Political discourse and the re-branding of NZ national identity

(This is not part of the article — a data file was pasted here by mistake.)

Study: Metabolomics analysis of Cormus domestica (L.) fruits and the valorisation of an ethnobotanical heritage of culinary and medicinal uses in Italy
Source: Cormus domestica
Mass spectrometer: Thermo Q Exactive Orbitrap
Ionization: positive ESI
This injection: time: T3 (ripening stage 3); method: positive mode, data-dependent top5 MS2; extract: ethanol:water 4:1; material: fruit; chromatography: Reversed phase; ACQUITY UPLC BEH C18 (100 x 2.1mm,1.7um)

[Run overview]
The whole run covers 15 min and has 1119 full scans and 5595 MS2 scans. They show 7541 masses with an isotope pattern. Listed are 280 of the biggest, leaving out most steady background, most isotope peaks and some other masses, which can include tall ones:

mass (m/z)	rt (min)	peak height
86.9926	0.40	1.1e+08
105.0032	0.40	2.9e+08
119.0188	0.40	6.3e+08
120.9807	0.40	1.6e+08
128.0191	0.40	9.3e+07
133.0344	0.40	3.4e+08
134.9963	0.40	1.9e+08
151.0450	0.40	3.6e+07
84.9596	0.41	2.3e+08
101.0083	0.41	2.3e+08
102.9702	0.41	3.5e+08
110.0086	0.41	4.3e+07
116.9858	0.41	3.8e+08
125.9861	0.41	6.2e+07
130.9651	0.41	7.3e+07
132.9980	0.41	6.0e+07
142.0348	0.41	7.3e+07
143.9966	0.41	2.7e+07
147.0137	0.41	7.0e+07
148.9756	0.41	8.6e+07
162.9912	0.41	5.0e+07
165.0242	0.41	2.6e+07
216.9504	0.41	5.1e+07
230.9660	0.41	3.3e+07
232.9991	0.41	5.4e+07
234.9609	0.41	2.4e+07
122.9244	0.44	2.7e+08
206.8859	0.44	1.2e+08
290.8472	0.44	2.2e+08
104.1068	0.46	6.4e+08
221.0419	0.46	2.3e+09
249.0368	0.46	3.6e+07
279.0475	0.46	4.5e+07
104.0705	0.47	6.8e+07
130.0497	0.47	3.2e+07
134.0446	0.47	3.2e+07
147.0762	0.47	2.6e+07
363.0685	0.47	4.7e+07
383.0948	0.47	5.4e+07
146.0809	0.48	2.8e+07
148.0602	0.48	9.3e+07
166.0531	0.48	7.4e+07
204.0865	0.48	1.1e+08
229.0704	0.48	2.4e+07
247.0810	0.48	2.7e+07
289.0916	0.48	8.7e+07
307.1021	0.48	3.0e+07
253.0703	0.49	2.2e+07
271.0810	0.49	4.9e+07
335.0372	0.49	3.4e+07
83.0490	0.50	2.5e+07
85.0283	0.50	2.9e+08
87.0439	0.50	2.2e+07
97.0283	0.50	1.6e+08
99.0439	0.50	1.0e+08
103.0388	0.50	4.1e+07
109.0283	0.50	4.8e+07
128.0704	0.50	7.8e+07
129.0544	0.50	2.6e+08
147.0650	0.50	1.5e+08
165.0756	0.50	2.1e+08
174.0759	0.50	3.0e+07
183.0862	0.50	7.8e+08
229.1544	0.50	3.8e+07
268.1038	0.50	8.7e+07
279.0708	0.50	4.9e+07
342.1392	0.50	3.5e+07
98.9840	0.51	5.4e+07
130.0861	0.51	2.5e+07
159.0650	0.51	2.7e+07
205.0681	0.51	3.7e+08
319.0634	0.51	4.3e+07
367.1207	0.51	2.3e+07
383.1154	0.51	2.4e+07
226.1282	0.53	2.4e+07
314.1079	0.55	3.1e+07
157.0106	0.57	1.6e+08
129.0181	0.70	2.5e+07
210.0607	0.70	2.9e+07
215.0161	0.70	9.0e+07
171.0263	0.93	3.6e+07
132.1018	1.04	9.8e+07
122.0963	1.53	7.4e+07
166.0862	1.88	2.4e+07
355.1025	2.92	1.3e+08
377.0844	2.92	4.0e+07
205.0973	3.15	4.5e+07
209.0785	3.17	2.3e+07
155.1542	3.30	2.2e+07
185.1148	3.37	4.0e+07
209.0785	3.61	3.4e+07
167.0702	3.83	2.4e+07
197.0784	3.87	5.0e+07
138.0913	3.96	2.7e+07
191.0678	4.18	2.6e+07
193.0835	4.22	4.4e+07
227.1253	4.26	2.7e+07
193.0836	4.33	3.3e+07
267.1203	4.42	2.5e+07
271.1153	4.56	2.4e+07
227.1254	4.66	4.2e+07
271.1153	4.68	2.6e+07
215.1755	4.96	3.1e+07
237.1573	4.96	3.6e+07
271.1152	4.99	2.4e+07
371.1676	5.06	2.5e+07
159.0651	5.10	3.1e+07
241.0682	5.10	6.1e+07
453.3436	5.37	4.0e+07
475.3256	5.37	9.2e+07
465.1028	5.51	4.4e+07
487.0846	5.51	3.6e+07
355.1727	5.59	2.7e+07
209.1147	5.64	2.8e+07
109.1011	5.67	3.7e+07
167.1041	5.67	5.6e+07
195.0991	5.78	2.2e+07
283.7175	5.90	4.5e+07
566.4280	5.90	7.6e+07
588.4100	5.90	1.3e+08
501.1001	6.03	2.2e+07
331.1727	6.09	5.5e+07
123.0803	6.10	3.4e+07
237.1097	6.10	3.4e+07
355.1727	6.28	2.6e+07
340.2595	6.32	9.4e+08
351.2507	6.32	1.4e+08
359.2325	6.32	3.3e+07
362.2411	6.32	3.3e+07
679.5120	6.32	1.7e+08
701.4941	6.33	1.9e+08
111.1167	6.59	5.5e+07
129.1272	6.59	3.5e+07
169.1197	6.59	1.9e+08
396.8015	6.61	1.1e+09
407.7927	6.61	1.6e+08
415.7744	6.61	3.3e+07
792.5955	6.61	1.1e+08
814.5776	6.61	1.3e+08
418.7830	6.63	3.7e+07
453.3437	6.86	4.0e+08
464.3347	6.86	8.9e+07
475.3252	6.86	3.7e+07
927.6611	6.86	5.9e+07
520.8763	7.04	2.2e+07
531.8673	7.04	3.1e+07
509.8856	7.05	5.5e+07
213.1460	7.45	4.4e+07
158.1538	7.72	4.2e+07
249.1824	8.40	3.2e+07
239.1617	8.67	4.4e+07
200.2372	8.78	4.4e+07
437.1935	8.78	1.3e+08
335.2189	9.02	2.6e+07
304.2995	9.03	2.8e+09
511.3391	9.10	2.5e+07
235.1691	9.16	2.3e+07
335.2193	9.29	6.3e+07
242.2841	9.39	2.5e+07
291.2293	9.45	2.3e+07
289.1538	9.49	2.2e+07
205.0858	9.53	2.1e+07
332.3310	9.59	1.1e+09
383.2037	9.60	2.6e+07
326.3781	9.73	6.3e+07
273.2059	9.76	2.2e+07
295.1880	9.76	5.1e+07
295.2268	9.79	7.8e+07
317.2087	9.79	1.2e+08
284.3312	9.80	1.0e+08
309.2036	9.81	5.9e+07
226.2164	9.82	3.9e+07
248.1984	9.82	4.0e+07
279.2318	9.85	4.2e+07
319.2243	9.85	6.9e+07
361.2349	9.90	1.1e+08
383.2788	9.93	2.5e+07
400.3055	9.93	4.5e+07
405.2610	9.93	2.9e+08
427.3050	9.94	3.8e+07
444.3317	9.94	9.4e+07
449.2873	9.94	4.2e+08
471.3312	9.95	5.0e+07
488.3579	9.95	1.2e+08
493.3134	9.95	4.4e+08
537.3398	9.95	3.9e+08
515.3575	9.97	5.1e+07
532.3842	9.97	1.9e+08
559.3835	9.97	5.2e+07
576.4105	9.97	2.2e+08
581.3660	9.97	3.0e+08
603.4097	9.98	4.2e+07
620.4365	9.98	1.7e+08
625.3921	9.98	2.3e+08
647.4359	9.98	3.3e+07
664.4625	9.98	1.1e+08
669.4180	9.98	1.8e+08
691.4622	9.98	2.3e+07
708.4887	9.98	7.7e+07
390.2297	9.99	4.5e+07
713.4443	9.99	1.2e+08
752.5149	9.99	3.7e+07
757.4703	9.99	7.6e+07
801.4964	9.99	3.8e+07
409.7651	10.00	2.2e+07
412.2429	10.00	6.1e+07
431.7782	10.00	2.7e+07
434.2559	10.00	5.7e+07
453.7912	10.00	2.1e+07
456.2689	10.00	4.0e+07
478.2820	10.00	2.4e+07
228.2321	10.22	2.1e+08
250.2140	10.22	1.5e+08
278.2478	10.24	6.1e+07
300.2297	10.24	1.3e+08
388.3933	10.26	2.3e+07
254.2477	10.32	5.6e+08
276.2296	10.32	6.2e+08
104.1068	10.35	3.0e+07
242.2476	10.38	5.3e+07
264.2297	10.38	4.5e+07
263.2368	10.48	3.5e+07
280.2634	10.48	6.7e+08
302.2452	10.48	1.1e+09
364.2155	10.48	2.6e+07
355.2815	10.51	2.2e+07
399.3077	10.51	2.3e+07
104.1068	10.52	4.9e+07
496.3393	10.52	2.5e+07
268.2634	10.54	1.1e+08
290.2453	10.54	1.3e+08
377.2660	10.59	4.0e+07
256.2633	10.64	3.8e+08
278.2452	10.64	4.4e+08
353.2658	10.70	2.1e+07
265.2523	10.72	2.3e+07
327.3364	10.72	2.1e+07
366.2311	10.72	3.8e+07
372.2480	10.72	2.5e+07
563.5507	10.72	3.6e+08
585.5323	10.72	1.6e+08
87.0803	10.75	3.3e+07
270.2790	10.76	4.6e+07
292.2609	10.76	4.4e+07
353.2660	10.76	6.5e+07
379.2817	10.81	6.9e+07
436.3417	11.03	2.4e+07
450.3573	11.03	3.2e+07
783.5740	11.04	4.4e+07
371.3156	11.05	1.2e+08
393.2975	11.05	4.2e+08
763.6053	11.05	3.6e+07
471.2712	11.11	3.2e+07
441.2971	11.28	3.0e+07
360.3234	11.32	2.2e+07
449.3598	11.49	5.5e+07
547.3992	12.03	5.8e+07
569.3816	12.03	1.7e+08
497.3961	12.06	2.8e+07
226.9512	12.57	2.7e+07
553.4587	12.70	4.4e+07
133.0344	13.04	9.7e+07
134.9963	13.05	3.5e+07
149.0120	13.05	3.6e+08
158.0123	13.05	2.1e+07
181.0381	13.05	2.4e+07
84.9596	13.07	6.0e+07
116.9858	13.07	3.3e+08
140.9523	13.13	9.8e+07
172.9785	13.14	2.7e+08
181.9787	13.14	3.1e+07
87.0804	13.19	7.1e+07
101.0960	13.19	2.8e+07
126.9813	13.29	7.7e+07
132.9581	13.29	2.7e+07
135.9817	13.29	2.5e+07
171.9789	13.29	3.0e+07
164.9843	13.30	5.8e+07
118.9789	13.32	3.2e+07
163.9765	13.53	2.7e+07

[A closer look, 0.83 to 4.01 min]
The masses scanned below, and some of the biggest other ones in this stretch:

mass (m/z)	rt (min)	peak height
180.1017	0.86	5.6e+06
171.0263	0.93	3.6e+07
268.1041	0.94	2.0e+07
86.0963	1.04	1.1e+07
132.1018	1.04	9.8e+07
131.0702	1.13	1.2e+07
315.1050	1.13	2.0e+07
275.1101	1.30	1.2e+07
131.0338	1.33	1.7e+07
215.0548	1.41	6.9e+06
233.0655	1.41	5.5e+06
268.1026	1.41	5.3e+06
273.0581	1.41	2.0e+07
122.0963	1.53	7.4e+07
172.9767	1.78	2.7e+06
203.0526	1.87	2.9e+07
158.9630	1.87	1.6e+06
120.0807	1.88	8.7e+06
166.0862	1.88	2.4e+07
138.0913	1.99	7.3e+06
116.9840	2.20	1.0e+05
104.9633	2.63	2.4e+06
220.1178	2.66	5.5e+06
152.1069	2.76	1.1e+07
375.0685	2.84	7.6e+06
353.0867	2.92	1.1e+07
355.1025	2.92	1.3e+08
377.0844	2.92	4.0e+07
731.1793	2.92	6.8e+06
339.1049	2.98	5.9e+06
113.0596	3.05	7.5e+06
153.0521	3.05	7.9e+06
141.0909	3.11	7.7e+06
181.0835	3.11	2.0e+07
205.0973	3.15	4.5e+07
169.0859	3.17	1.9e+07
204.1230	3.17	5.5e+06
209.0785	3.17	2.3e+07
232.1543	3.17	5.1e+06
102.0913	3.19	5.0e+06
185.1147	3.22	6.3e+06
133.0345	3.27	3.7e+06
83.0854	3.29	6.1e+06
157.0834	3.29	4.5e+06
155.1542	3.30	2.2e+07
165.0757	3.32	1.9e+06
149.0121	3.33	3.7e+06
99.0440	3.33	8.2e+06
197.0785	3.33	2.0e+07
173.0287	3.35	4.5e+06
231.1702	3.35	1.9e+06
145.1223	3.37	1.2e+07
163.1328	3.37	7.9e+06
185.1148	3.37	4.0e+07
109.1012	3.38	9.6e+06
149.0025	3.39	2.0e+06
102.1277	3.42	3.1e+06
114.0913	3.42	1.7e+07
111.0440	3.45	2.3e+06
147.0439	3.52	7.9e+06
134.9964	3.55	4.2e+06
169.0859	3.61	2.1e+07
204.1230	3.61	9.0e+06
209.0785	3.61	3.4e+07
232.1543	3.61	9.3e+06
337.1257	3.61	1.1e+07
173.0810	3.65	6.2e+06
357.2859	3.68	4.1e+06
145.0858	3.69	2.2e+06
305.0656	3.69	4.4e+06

The New Zealand Government’s construction of an all-inclusive national identity in the early 2000s was imagined in terms of “the New Zealand Way” – a term used by politicians that clearly echoed Britain’s Third Way politics that emerged in the mid-1990s. Key to this concept was a promoted focus on a new shared national identity for all New Zealanders, regardless of their ethnicity, that would provide the foundation for the building of a socially cohesive society in an increasingly diverse country. In applying the “discourse-historical” approach of Critical Discourse Analysis (Wodak, 2001) I examine the political rhetoric between 2005 and 2008 whereby New Zealand’s Labour-led government pursued a nation-building strategy to communicate in both domestic and global contexts a positive image of a stable country capable of competing economically on the world stage. In analysing the official discourse in a number of political texts I highlight the use of a range of discursive strategies by which people both within and outside the nation could be assisted, if not persuaded or cajoled, to imagine or think of New Zealand society in a certain way. This can be interpreted as “official legitimating discourse…[that] contributes to the management and the reproduction of power” (Martin-Rojo and van Dijk, 1997, p. 562). I argue that the Government’s promotion of an inclusive society was not only an essential part of its rebranding of the nation (Dinnie, 2008), but it was also a way to position New Zealanders as global citizens as well as national citizens. Dinnie, K. (2008). Nation branding: Concepts, issues, practice. Oxford, England: Butterworth Heinemman. Martin-Rojo, L., & van Dijk, T. (1997). 'There was a problem, and it was solved!' Legitimating the expulsion of 'illegal' immigrants in Spanish parliamentary discourse. Discourse & Society, 8(4), 523–567. Wodak, R. (2001). The discourse-historical approach. In R. Wodak & M. Meyer (Eds.), Methods of critical discourse analysis (pp. 63–94). London, England: Sage.